OPEC+ agreed to maintain its schedule of gradual monthly production increases, triggering a surge in crude prices.

Ministers ratified the 400,000 barrel-a-day supply hike scheduled for November after a short video conference on Monday. Going into the talks, there had been speculation that they could opt for a larger supply increase, but no such proposal was made, delegates said, asking not to be named because the meeting was private. 

West Texas Intermediate crude jumped as much as 3.3 per cent to US$78.38 a barrel in New York, the highest in almost seven years. 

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The agreement comes as OPEC+ appears to be very much in control of the oil market. Crude is trading at multiyear highs without prompting a surge in rival supplies. The cartel’s production policy will be the main factor influencing prices in the coming months, according to oil trader Vitol Group.

This means Saudi Arabia is “keen to tweak the current OPEC+ deal of monthly increases as little as possible,” said Amrita Sen, chief oil analyst and co-founder of consultant Energy Aspects. 

However, there’s growing anxiety among key energy-consuming nations as prices also rise for commodities such as natural gas, food and metals. There’s a palpable concern that a surge in inflation could derail many countries’ economic policies. 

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The Organization of Petroleum Exporting Countries and its allies have regained a remarkably stable footing after more than a year of tumult. The internal conflicts brought on by the pandemic -- from a vicious price war between Russia and Saudi Arabia to arguments between Gulf allies over production quotas -- seem like distant memories. 

Monday’s agreement “will allow us to continue normalize the market situation,” Russian Deputy Prime Minister Alexander Novak said in a speech at the meeting, part of which was broadcast by Rossiya 24 state TV channel. OPEC+ ministers will meet again on Nov. 4, according to a statement from the group.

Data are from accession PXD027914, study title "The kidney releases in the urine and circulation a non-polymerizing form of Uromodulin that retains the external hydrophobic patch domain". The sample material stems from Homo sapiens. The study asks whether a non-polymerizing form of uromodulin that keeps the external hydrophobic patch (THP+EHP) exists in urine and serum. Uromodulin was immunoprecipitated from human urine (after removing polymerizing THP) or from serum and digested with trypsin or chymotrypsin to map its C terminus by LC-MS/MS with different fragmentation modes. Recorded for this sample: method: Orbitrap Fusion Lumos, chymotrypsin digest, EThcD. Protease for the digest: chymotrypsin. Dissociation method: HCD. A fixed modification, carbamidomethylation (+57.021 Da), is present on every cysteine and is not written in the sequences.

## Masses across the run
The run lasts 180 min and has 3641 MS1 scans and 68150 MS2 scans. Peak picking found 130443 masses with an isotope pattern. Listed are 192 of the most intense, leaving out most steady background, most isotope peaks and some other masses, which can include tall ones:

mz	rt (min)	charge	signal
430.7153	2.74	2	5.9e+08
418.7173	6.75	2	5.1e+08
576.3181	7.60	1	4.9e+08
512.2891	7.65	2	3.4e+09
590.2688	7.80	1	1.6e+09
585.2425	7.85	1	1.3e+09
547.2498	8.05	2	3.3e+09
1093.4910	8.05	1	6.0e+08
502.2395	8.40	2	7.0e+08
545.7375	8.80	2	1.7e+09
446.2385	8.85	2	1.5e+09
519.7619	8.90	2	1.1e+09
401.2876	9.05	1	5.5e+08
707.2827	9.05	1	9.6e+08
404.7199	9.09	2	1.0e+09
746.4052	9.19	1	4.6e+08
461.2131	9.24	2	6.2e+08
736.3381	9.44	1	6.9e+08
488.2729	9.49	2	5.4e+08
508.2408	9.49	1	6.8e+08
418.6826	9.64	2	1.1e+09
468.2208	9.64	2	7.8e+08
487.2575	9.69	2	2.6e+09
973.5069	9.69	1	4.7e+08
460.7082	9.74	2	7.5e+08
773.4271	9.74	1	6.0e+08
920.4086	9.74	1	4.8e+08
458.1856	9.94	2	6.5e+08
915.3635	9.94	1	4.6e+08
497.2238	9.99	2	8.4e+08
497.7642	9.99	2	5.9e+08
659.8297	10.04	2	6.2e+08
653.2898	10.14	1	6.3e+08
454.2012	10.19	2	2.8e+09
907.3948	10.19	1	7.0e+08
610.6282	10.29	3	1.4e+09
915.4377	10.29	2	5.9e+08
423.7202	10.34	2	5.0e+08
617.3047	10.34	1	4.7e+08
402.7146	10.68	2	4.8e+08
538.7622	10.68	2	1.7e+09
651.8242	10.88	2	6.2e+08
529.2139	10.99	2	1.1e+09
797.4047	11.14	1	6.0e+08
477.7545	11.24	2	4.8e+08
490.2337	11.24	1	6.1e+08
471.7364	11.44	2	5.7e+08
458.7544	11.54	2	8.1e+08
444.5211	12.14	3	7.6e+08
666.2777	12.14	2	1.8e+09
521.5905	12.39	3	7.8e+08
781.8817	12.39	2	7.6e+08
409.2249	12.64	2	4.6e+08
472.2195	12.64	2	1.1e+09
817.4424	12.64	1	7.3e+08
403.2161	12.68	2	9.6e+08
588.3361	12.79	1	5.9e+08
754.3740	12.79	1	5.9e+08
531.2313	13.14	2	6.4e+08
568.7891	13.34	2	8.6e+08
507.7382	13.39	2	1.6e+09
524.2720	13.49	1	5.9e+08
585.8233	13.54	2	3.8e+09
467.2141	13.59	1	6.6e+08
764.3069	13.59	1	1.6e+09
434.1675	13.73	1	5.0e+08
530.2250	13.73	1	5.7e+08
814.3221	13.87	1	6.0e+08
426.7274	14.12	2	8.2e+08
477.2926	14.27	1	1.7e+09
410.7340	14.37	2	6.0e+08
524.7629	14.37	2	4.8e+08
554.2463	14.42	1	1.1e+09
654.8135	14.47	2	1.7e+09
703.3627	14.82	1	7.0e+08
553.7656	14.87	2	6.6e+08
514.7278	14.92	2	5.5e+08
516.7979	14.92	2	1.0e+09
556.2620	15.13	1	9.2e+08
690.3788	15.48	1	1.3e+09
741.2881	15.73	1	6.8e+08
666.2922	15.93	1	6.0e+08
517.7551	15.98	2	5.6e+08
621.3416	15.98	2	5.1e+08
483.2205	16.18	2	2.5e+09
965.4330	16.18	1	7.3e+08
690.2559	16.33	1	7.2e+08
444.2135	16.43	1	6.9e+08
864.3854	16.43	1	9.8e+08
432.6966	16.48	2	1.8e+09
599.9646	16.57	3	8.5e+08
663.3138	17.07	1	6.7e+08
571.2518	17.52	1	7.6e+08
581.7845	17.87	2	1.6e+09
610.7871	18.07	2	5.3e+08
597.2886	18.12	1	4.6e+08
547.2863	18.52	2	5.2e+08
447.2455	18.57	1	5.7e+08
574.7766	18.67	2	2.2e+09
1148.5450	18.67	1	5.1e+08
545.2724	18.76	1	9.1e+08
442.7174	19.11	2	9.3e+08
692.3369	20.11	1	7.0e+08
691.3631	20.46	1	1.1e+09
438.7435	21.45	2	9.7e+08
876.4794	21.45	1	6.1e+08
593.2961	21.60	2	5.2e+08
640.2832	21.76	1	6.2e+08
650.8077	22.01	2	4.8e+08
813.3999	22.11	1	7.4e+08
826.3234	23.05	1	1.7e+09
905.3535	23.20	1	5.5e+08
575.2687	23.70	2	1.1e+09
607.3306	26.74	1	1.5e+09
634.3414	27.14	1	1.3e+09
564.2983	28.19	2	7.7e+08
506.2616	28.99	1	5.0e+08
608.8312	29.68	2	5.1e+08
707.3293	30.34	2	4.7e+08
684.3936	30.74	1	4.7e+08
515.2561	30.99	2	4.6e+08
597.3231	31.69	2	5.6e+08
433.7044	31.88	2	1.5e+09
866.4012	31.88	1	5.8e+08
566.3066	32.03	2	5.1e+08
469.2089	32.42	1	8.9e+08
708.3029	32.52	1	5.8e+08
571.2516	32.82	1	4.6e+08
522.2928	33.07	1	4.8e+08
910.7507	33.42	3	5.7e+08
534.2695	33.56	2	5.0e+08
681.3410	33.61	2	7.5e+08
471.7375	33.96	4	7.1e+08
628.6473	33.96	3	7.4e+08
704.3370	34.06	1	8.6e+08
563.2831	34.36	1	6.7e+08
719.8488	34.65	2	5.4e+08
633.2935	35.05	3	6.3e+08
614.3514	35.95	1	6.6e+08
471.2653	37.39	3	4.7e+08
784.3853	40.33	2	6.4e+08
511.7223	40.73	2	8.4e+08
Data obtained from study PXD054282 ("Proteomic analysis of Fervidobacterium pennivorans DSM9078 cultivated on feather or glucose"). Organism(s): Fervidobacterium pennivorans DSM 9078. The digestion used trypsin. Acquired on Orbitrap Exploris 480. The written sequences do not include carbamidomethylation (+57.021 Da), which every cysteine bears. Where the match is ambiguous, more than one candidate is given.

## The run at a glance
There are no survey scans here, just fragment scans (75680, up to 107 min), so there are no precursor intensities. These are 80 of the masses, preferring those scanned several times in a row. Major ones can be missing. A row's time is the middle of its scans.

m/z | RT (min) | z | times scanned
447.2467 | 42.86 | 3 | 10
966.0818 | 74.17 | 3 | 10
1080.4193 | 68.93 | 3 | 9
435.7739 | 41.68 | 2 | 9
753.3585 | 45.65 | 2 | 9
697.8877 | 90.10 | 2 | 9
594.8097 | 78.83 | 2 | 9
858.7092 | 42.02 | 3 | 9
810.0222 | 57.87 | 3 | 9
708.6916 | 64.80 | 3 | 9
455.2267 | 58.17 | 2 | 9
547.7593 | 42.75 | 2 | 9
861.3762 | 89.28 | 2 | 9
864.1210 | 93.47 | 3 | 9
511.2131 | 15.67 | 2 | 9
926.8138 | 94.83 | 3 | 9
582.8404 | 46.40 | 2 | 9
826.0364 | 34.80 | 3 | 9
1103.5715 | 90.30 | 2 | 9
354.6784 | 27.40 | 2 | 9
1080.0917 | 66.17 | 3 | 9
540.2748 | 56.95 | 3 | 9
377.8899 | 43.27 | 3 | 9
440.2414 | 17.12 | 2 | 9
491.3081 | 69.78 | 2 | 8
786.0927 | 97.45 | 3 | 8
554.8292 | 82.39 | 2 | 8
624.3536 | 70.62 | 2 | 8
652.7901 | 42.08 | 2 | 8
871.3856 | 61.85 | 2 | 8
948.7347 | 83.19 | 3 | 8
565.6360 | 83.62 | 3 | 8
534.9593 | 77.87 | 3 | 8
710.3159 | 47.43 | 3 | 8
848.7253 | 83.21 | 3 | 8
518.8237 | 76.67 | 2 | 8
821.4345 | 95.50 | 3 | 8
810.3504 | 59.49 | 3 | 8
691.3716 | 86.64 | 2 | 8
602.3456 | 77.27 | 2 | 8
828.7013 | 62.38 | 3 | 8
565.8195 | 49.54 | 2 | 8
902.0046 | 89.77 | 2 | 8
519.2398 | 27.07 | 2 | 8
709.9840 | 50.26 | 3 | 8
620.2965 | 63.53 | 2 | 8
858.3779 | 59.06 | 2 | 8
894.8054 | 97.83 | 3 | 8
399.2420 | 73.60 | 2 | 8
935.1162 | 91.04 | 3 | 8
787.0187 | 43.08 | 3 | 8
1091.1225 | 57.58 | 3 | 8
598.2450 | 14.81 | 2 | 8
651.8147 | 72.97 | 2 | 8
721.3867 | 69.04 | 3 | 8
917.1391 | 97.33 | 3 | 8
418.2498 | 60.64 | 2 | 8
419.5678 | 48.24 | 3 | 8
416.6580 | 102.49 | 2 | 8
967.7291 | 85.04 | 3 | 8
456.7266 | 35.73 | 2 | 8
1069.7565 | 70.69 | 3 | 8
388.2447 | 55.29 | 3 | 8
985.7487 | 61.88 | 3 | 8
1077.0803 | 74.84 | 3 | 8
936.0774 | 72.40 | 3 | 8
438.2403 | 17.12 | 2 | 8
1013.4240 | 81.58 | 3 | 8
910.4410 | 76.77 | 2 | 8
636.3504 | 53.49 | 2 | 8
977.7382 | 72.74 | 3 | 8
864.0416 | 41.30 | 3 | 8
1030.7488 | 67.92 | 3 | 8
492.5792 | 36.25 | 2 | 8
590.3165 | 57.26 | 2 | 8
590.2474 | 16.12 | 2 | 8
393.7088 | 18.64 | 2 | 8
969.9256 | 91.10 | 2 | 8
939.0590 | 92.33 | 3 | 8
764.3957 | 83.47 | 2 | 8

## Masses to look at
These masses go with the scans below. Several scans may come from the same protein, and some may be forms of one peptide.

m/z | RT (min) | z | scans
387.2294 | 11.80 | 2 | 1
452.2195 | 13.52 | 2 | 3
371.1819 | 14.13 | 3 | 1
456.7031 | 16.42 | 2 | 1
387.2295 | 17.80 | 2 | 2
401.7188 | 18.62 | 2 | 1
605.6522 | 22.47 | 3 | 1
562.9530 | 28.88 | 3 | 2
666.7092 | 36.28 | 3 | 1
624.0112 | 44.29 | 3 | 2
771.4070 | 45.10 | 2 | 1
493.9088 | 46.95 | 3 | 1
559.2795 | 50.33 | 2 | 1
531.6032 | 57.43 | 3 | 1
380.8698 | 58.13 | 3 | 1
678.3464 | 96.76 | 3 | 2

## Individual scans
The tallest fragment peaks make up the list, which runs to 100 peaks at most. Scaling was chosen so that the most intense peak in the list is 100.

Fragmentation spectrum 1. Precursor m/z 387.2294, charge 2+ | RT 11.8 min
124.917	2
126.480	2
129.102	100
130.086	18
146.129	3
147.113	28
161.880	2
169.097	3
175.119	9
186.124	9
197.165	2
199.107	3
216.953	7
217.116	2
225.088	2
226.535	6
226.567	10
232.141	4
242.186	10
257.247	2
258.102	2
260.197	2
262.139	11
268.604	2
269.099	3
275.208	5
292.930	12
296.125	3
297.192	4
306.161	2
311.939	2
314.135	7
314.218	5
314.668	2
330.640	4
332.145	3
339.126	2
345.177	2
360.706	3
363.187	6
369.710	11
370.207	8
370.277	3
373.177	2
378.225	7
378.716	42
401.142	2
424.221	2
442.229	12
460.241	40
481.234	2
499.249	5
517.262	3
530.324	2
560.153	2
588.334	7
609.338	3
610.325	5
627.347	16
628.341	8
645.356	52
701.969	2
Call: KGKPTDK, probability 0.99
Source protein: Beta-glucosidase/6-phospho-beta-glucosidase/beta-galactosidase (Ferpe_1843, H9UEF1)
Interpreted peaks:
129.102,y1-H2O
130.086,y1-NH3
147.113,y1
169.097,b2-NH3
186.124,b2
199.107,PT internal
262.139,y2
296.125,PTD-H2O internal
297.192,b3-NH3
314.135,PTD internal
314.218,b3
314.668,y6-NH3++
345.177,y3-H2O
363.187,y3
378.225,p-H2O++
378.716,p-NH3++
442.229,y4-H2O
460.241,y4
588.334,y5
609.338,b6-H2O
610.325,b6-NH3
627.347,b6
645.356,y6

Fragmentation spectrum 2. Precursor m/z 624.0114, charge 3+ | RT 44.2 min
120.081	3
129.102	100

Gas Spillover

If there is a threat to the delicate balance OPEC+ has achieved, it’s the possibility of spillover from external crises. The shortage of natural gas, which has sent prices of the fuel to the equivalent of US$190 a barrel, is spurring a switch to oil products for heating and manufacturing, boosting overall demand by about 500,000 barrels a day, according to Amin Nasser, chief executive officer of Saudi state oil company Aramco.

U.S. oil production is still recovering from Hurricane Ida, which has knocked out a total of almost 35 million barrels after slamming the Gulf of Mexico a month ago -- equivalent to almost two full months of OPEC+ supply increases. Goldman Sachs Group Inc. said its base case is now for Brent crude to rise as high as US$90 a barrel, from about US$81 currently.  

Washington is satisfied with the current pace of OPEC+ supply hikes, a U.S. official said before the meeting. In conversations with the Saudis in recent days, the Americans made clear that they want OPEC+ to remain attentive to any potential changes in the balance between supply and demand, particularly any spillover from natural gas, said the official. Riyadh and Washington agreed to remain in close contact and continue monitoring the market, the official said, asking not to be named because the talks were private.

“Saudi Arabia is keen to cap the upside and downside of the oil market, if needed,” said Sen of Energy Aspects.